PS: I think he and Obama understand the problem of demanding better results from schools that are most strapped for resources. They’re trying to do something about that, and I suspect that, particularly with early childhood funding, there may be a lot of room for them to have an impact. I don’t see Duncan as someone who will tackle the fundamentally unfair way in which education is funded nearly everywhere in the country; it’s heavily based on local property tax revenues, so the wealthier the community, the greater the resources available. I also have the sense that Duncan is interested in figuring out more nuanced ways of assessing kids and schools than just standardized state tests in reading and math, but I think it will take more than tinkering to figure out how to undo some of the damage that the NCLB testing system has put in place.

HC: Do you think “pay for performance,” which Duncan championed as CEO of Chicago Public Schools, holds promise?

PS: I think that it’s off-target. The real issue we should be talking about is how we can get our most talented teachers into the schools with the greatest need, and I’m not sure “pay for performance” quite gets at that. We do need some kind of differentiated pay scales, and the neediest schools must get the most resources, not the fewest. These schools need the best principals, the best leadership. We also need teachers in those schools to be rewarded, but I’m not clear that the “pay for performance” proposals that are out there right now are aimed at getting the best teachers into the schools with the greatest need.

HC: President Obama also advocates support for more charter schools. What’s your opinion?

PS: Charters, like regular public schools, have been a mixed bag. We have 70 in Philadelphia; some are really exciting places, some have been havens for creativity, which there isn’t generally a lot of space for in public schools, and some have really excelled academically, but as a group, they don’t seem to be outperforming regular public schools. Charters do seem to be more popular with parents. We need to figure out more about why that is so. People talk about safety and parent-friendliness as things they like, and those are both important, but too often charters are seen as the answer to the problems of underperforming school systems. From what we’ve seen to date, that argument doesn’t really hold up.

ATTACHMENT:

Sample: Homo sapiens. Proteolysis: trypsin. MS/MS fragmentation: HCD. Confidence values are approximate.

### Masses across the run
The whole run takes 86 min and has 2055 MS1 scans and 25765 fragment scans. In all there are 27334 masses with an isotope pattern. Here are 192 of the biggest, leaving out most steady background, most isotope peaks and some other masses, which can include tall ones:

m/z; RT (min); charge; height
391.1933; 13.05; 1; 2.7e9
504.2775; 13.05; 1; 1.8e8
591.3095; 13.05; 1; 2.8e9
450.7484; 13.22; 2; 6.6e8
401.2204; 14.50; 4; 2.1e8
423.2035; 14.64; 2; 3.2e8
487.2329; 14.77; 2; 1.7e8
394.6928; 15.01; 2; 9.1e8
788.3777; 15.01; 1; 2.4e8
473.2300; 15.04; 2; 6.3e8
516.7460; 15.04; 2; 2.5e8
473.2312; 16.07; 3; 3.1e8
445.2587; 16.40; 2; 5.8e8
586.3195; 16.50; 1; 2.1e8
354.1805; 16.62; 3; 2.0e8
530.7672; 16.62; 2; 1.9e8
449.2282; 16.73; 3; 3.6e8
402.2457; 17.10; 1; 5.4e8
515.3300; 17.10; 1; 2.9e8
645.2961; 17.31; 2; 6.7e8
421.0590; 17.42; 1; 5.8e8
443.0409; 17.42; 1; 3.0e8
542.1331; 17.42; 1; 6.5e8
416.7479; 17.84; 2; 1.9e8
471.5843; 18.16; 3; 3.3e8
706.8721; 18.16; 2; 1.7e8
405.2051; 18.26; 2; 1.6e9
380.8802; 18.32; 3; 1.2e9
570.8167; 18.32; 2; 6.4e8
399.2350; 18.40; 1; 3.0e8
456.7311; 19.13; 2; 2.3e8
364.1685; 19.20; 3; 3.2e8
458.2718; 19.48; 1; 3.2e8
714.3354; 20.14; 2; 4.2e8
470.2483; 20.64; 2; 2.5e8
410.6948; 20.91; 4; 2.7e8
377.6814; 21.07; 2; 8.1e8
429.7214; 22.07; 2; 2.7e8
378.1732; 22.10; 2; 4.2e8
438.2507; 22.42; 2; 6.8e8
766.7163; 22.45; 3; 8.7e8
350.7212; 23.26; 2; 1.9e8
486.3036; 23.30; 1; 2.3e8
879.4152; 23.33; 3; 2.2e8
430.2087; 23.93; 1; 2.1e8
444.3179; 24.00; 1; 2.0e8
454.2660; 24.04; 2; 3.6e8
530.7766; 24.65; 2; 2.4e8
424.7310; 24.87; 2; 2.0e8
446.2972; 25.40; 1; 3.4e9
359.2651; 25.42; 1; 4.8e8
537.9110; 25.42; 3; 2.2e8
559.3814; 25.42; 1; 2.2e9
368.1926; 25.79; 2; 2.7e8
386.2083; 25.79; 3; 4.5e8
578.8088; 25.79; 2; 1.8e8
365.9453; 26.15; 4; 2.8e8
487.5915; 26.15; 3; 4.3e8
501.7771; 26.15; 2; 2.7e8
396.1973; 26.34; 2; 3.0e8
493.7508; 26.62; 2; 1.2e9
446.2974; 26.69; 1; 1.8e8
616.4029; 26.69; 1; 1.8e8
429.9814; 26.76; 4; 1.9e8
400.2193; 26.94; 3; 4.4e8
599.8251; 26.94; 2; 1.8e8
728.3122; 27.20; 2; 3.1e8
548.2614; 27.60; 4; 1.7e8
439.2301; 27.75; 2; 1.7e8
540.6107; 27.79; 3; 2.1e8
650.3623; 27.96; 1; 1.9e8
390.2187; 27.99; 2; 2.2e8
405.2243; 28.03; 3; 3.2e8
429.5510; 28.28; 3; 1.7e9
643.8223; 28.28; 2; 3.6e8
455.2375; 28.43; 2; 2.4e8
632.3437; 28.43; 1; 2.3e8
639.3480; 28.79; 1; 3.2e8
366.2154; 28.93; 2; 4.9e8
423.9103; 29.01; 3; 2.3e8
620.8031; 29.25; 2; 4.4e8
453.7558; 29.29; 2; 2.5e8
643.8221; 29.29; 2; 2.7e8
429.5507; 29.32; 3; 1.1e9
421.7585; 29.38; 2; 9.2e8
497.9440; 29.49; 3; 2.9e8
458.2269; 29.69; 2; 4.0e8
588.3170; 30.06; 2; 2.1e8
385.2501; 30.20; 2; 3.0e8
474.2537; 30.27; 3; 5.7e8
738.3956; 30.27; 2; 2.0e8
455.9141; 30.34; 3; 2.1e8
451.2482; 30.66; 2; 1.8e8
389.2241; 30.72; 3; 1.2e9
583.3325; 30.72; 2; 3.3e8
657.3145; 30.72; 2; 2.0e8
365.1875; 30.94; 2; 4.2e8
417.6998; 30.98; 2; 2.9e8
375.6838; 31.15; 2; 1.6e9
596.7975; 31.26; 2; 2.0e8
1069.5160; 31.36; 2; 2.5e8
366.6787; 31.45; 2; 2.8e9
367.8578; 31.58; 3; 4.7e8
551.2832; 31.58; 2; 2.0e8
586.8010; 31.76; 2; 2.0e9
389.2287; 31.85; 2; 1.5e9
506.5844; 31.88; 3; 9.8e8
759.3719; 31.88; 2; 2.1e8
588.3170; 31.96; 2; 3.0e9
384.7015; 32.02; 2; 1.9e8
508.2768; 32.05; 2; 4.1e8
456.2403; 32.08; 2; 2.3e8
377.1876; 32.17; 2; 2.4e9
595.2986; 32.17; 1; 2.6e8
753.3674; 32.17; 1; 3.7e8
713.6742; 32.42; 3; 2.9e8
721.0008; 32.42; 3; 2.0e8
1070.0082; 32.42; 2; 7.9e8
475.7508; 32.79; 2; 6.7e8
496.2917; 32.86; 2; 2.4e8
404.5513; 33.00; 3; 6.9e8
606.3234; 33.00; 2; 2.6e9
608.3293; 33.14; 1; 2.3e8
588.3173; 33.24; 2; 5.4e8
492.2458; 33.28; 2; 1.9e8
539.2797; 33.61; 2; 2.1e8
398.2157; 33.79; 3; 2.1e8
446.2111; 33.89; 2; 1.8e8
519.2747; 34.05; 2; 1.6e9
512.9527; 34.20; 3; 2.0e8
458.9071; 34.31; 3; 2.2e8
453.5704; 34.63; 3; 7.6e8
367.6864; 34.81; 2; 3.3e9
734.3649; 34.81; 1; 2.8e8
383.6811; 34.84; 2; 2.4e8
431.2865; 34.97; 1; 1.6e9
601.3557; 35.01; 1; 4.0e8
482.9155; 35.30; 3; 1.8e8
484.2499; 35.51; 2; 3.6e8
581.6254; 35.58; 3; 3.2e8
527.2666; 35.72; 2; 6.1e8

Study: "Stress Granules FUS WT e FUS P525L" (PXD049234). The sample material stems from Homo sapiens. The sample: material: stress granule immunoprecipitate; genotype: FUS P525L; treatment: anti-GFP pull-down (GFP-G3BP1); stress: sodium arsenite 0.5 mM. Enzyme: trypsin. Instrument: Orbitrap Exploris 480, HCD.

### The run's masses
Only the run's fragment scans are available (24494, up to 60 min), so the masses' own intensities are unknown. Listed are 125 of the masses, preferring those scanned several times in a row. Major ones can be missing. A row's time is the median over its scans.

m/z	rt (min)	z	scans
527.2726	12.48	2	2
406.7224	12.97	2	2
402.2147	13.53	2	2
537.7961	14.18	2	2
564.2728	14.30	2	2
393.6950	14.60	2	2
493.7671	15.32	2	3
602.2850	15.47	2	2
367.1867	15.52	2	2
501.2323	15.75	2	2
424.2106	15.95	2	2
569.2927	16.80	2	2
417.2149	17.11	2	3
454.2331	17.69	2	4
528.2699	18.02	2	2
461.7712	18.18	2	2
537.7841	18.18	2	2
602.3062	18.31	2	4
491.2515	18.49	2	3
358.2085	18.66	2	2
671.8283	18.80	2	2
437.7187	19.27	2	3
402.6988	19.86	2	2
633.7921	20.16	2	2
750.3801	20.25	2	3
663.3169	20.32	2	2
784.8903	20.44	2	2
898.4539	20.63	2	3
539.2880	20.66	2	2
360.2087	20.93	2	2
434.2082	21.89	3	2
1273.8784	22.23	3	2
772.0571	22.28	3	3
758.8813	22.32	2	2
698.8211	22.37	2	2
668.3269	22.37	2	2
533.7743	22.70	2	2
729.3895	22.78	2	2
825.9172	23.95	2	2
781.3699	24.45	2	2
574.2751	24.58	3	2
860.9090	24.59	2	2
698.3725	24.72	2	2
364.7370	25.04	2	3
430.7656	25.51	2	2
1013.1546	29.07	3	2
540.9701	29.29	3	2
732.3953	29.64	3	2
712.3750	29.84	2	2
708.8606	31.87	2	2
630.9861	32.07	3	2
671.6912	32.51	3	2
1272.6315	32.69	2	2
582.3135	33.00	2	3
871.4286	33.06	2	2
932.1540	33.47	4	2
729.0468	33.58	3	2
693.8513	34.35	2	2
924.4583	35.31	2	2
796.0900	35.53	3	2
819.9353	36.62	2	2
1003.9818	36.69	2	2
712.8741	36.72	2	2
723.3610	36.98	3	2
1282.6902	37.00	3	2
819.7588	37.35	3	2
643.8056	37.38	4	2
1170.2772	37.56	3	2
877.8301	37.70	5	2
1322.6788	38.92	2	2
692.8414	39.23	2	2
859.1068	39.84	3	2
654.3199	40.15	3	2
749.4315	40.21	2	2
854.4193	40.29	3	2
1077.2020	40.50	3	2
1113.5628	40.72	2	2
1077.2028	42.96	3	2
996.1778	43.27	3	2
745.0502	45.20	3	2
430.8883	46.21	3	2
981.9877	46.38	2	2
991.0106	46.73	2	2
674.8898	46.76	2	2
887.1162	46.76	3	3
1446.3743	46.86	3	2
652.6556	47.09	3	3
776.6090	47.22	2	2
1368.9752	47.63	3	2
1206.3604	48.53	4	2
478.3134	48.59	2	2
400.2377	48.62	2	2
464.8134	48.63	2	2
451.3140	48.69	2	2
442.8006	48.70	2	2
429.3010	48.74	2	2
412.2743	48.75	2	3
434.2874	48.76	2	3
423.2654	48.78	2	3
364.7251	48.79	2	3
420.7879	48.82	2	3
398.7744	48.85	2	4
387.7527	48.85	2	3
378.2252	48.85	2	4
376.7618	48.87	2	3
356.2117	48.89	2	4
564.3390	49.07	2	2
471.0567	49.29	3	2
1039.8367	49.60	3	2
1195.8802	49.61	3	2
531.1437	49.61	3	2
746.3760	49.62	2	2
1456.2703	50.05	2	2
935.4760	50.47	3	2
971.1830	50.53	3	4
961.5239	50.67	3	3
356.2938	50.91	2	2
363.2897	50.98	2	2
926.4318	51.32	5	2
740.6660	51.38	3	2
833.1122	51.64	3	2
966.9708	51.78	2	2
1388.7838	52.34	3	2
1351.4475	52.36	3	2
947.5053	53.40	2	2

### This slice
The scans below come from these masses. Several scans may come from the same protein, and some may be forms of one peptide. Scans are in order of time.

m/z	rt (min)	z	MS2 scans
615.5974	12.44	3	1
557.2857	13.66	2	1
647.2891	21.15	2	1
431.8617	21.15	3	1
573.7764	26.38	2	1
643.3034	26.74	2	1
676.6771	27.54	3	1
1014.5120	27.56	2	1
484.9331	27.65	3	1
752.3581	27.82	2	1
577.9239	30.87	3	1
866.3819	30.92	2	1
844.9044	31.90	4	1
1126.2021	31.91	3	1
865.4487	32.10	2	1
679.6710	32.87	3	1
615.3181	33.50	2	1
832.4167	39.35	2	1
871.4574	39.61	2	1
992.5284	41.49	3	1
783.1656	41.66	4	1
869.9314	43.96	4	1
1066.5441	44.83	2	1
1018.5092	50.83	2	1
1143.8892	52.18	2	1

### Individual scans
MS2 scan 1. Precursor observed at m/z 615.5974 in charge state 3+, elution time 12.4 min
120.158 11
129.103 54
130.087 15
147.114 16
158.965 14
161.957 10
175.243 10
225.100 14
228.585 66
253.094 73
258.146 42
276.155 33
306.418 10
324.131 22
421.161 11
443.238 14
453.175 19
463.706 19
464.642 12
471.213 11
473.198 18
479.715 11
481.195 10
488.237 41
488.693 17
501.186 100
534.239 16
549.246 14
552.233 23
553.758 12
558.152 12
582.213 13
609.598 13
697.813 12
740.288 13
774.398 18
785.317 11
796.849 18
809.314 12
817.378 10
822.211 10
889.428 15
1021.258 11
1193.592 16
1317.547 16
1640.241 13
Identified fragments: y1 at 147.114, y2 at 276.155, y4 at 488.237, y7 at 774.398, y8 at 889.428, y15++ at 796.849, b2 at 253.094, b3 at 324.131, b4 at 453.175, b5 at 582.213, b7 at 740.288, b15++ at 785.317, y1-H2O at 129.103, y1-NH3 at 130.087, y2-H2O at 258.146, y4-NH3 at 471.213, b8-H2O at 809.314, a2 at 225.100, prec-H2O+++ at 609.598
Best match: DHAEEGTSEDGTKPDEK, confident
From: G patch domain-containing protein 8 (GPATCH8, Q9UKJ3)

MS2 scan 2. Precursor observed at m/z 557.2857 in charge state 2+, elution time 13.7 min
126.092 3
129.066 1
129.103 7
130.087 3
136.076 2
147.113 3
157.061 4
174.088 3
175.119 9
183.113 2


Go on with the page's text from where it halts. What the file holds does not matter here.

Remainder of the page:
HC: What do you think are the top problems of underperforming urban public schools like so many in Philadelphia right now? What are some possible solutions?

PS: The two biggest underlying problems are, first, the way we fund public schools in general and the fact that schools in communities with the greatest need tend to get the fewest dollars per student; and second, the fact that students in schools with the greatest need tend to get teachers who are the least experienced and least equipped. There are layers upon layers of problems on top of that—bureaucracy, violence, crumbling facilities, poor management—but until we tackle those two underlying problems, we’re not going to make a lot of headway in dealing with any other issues.

Regarding solutions, redirecting resources to the neediest schools would be at the top of my list. I also don’t think we pay anywhere near enough attention to understanding the stories of the schools that are beating the odds; when you look at those schools, there are consistent elements, like really strong collaborative staff teams and a positive relationship between the school and the community it’s serving. Figuring out ways to hold up and learn from those positive examples is very important. I would tie the Notebook into all of this because political will is a crucial piece, and there’s a lot of pessimism and cynicism about the possibility of turning around urban public education. We have to overcome that in order to make the kind of significant investment that needs to happen in transforming schools. It definitely calls for a social movement to address the continuing failure of our education system, and deliver a quality product to millions of students whose lives depend on it.

For more information:

Interview conducted by Brenna McBride, with additional reporting by Sarah H. Morris '08.


Founders Green on a warm spring day.